Band of the Day



Breezy Brazilian dream pop for reveries of lounging on tropical islands
O mar não é de calma, a calma é um naufrágio, e é tudo um desencontro.
lyrics from Okinawa

Not every artist can say they've created a new genre, particularly coming from a place as musically rich as Brazil. But SILVA, a rapidly rising young multi-instrumentalist and songwriter, is staking a claim as the originator of "Brazilian dream pop."

With his sophomore album, Ocean View (Six Degrees Records, 2014), SILVA is building on his rocketing success in his native country and in Portugal. His “delicious pop melodies” (Rolling Stone Brazil) thrill crowds who know his lyrics by heart and sing along at major music festivals such as Lollapalooza Brazil and Rock in Rio. Singing in English and Portuguese, he has shared the same stage with artists including The xx and Lana Del Rey and is poised to win over new fans with his unique blend of catchy electronic pop built on a Brazilian foundation.

“I love dream pop and ambient,” SILVA says, “and I try to mix it in my music." The breezy atmosphere of Ocean View is also quite intentional, he says. "I was very near to my grandfather, and he was very important to me. When I was doing my first album, he passed away, and it was very sad for me. And I think it influenced the whole thing. In the second album, I was wanting to do something more happy. I wanted to make something more smooth, more tropical."

Thus the music mirrors the pacific atmosphere of his home on the island of Vitória (some 500 km north of Rio de Janeiro). "My house is very close to the sea, and the sea is something very important for me. And Brazilian music has a lot of sea themes -- everybody sings about the sea."

But while SILVA builds on Brazilian roots, he doesn't fit into established categories. He hesitates a bit at being called by some "the new voice of Música Popular Brasileira." "MPB used to be a definition of a music style, having something to do with bossa nova, samba and new bossa nova. But now I don't know how to define it. Something has been lost in MPB, I think, and I’m trying to expand upon it in my music. My goal is to not just make music for Brazil. With the Internet, you can make music for anyone and play everywhere! That's what I'm trying to do."

Both his path to success and his musical makeup make SILVA the very model of a global musician. Despite hailing from the musical powerhouse of Brazil and coming from a musical family (his mother is a music teacher, his uncle is a pianist), it took a year in Ireland for SILVA to find his musical voice. While in Dublin in 2009, he was part of a multinational jazz-blues busking band called Captain Magic.

"Everyone was from a different country," SILVA recalls. "There was a Spanish guy, an Irish guitarist, a Brazilian, an Italian. This was when I discovered that I wanted to do my own music. Then I started to do my first songwriting. When I discovered that I could make my own music, it was a new experience for me."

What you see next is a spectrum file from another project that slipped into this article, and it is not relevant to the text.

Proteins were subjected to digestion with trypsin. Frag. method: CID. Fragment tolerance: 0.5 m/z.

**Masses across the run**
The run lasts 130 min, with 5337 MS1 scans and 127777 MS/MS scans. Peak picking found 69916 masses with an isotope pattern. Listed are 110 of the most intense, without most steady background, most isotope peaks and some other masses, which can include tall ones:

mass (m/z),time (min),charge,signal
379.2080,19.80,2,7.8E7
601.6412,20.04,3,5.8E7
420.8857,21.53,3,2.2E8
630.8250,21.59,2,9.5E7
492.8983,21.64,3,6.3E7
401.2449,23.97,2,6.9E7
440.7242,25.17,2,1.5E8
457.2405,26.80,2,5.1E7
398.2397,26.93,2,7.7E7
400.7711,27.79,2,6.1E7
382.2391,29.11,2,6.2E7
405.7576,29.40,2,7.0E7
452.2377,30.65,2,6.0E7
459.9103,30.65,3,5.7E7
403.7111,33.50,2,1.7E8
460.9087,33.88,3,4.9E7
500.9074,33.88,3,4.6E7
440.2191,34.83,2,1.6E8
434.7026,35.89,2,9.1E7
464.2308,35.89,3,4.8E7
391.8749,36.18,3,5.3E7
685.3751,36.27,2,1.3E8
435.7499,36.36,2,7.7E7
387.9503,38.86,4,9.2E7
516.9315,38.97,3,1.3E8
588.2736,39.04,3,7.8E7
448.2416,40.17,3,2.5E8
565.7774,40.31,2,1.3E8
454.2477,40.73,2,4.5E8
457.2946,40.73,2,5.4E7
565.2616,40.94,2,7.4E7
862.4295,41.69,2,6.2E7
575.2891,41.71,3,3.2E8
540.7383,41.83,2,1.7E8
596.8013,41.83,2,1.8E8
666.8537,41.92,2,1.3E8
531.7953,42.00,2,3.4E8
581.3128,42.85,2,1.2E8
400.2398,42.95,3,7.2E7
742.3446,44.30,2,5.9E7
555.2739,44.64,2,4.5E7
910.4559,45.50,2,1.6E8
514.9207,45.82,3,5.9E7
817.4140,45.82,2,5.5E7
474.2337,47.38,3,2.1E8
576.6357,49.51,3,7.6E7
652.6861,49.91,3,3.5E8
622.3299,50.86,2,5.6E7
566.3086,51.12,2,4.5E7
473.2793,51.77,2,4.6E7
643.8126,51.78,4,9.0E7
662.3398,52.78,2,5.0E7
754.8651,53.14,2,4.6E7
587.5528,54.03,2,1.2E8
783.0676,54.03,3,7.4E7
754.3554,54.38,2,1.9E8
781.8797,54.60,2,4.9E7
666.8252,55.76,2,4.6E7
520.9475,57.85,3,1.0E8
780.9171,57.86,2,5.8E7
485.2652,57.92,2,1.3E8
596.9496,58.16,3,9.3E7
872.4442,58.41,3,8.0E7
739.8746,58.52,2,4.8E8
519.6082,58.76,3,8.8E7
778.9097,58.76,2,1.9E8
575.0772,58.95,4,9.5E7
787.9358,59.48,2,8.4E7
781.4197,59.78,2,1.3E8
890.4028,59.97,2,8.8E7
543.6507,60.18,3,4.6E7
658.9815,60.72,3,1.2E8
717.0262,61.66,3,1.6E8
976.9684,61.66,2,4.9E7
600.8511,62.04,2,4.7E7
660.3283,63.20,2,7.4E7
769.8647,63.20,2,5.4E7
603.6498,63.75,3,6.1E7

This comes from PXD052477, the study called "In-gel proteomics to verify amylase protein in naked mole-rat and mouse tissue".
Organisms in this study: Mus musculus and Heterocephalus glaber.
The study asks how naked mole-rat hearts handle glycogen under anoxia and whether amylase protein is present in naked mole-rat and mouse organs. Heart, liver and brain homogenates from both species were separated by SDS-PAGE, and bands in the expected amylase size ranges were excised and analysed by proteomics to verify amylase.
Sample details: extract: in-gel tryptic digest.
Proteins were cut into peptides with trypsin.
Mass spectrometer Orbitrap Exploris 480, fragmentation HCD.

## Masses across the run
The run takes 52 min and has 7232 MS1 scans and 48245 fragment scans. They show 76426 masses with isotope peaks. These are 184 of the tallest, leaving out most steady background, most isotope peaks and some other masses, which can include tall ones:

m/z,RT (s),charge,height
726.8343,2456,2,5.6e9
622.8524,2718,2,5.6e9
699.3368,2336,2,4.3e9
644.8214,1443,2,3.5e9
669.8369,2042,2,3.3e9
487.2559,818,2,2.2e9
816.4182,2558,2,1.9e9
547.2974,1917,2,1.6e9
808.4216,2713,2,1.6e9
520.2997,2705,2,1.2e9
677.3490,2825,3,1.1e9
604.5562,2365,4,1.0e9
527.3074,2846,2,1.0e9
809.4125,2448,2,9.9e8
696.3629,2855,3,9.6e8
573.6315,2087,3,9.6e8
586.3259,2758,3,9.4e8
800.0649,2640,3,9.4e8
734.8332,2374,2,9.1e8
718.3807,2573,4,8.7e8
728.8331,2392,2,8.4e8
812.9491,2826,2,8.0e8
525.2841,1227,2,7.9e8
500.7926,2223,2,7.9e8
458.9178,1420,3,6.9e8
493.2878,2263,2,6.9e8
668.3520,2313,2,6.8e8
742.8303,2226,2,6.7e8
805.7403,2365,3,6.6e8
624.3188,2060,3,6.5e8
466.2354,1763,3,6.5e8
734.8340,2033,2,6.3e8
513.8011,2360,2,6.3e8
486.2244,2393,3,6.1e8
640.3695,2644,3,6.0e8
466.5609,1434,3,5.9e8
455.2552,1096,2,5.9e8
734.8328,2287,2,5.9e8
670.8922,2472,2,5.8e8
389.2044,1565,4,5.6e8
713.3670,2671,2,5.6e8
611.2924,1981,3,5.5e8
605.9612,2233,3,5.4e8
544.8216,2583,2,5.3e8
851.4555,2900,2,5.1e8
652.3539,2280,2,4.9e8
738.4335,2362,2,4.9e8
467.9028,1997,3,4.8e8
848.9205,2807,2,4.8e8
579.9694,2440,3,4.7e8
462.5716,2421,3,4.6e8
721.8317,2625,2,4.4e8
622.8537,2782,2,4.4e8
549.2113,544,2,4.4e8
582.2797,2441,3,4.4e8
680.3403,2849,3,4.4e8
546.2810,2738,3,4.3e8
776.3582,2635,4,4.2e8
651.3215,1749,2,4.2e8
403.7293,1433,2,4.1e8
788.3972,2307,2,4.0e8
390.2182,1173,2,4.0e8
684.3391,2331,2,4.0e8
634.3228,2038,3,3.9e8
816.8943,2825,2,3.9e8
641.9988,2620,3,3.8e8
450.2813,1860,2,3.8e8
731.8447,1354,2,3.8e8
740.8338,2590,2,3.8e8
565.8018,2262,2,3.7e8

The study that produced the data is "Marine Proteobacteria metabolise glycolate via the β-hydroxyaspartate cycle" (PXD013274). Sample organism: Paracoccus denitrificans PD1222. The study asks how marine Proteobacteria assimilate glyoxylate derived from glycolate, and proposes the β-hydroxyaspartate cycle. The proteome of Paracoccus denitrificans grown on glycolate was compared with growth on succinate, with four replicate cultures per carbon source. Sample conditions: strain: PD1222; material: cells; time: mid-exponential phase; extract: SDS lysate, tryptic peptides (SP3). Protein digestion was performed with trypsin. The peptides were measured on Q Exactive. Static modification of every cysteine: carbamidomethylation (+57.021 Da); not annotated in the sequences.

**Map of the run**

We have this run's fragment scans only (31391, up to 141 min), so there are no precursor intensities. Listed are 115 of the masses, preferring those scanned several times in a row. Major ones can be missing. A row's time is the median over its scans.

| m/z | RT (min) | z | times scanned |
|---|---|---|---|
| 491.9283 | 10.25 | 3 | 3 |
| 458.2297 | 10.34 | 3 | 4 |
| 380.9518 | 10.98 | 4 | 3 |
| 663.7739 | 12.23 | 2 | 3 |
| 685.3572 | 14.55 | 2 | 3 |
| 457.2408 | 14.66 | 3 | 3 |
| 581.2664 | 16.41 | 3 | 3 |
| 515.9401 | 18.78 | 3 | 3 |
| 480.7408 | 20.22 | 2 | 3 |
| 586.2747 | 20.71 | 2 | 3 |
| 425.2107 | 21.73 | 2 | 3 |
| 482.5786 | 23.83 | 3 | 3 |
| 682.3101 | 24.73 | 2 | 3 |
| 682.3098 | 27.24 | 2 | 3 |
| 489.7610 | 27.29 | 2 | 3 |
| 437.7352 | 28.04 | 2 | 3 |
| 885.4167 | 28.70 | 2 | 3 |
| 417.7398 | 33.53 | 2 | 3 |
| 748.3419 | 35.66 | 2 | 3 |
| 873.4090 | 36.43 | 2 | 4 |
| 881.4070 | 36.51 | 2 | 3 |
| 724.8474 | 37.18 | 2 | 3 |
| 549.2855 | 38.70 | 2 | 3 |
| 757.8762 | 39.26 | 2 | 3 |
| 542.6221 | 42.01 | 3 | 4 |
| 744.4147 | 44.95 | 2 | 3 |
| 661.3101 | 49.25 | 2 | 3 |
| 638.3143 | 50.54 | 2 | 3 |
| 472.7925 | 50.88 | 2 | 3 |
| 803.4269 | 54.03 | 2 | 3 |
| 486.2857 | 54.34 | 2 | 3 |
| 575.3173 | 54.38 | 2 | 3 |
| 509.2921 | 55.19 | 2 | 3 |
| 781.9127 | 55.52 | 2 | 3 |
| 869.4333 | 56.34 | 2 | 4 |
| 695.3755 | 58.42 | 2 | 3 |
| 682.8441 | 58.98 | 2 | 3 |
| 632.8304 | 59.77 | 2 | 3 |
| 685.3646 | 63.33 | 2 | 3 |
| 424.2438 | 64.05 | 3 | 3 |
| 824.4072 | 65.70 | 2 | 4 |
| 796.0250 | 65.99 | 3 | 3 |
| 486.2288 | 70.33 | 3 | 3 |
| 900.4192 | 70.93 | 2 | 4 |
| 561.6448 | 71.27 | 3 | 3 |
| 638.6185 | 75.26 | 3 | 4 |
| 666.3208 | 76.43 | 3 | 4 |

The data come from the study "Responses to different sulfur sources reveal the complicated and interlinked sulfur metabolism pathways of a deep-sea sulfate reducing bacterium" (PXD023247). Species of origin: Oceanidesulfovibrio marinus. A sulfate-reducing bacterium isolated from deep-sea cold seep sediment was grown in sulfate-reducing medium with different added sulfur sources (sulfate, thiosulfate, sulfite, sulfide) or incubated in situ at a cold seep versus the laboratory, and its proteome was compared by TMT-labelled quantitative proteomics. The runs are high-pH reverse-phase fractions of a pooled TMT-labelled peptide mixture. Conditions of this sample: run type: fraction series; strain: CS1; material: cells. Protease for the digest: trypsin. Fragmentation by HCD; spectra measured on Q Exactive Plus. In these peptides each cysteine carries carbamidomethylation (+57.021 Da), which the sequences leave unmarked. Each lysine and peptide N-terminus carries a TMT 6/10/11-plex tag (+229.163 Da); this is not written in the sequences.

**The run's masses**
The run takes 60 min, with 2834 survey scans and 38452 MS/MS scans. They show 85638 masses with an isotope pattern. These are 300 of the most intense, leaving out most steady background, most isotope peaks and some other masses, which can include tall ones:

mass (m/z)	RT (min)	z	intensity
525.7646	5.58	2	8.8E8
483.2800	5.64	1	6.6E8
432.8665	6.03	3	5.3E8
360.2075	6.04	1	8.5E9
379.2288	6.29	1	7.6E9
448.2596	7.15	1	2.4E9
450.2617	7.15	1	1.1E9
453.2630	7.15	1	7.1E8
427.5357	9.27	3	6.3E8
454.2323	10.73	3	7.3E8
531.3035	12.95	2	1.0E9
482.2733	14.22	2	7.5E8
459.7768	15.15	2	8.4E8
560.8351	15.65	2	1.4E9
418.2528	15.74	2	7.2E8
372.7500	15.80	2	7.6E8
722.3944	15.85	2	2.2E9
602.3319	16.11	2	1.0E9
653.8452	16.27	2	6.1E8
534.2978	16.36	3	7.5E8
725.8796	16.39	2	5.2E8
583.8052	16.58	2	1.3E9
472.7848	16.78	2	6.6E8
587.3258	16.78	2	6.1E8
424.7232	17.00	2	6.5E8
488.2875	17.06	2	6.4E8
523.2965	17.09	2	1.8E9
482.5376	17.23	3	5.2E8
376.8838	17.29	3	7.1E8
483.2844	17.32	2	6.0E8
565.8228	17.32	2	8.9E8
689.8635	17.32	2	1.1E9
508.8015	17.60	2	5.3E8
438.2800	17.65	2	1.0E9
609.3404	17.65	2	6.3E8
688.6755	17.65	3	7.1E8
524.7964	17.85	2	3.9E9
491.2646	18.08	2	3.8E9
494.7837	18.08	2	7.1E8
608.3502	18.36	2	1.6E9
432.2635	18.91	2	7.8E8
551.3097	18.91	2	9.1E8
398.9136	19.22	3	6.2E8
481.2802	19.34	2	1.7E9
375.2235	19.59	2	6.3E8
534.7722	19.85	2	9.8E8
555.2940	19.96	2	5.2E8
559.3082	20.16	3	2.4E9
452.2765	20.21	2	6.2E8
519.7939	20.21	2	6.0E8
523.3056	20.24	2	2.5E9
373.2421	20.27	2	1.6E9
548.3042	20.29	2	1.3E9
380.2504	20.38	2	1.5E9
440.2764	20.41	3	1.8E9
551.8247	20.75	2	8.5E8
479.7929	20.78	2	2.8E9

Upon returning to Brazil, SILVA wrote a few songs and released his first EP (which was later expanded and released as his first album, Claridão). Two months later, after buying tickets to see several of his favorite artists at the 2012 Sónar Festival in São Paulo, he received a surprise call inviting him to the festival as a performer. He was thrilled -- and terrified. He had just a few months to assemble a band and write enough new songs to create a concert. And unlike his Dublin busking days, this time he'd be performing in front of a thousand people.

After the show, he was a wreck. "I'm a perfectionist, so I was like, 'Oh it was terrible,' and I was almost crying when I left the stage. But the critics were nice, so I was happy."

Bolstered by such success, SILVA is embracing this new phase of his life. His openness and optimism are reflected in "Janeiro," one of two songs on the album with an English as well as a Portuguese version. "Every year at the beginning of January I have a very positive feeling that the year is going to be great." Even for those where January means winter instead of summer, he says, "I think it has this feeling of a new year, a new moment."

The Janeiro EP (August 12), featuring the English-language version of the song, offers a taste of the full-length album, and includes remixes by Cosmic Kids, Teen Daze and Marbeya Sound.

Ocean View does have its melancholy moments, as on the song "Okinawa," which features vocals by singer Fernanda Takai (lead vocalist of the Brazilian rock band Pato Fu). "It makes sense for me to have a Japanese-Brazilian singer for this song talking about distance and the feeling of being far away from the person you like," SILVA says.

With the fresh appeal of Ocean View, SILVA is poised to expand the very concept of what Brazilian music sounds like, and to win new fans worldwide with his "Brazilian dream pop."

"Even if they don't understand Portuguese, I think people can understand the music that I'm trying to show them. I'm very happy that my music is going to other places. I never expected that. I'm happy with the things that are happening now, and I hope that I can do it forever."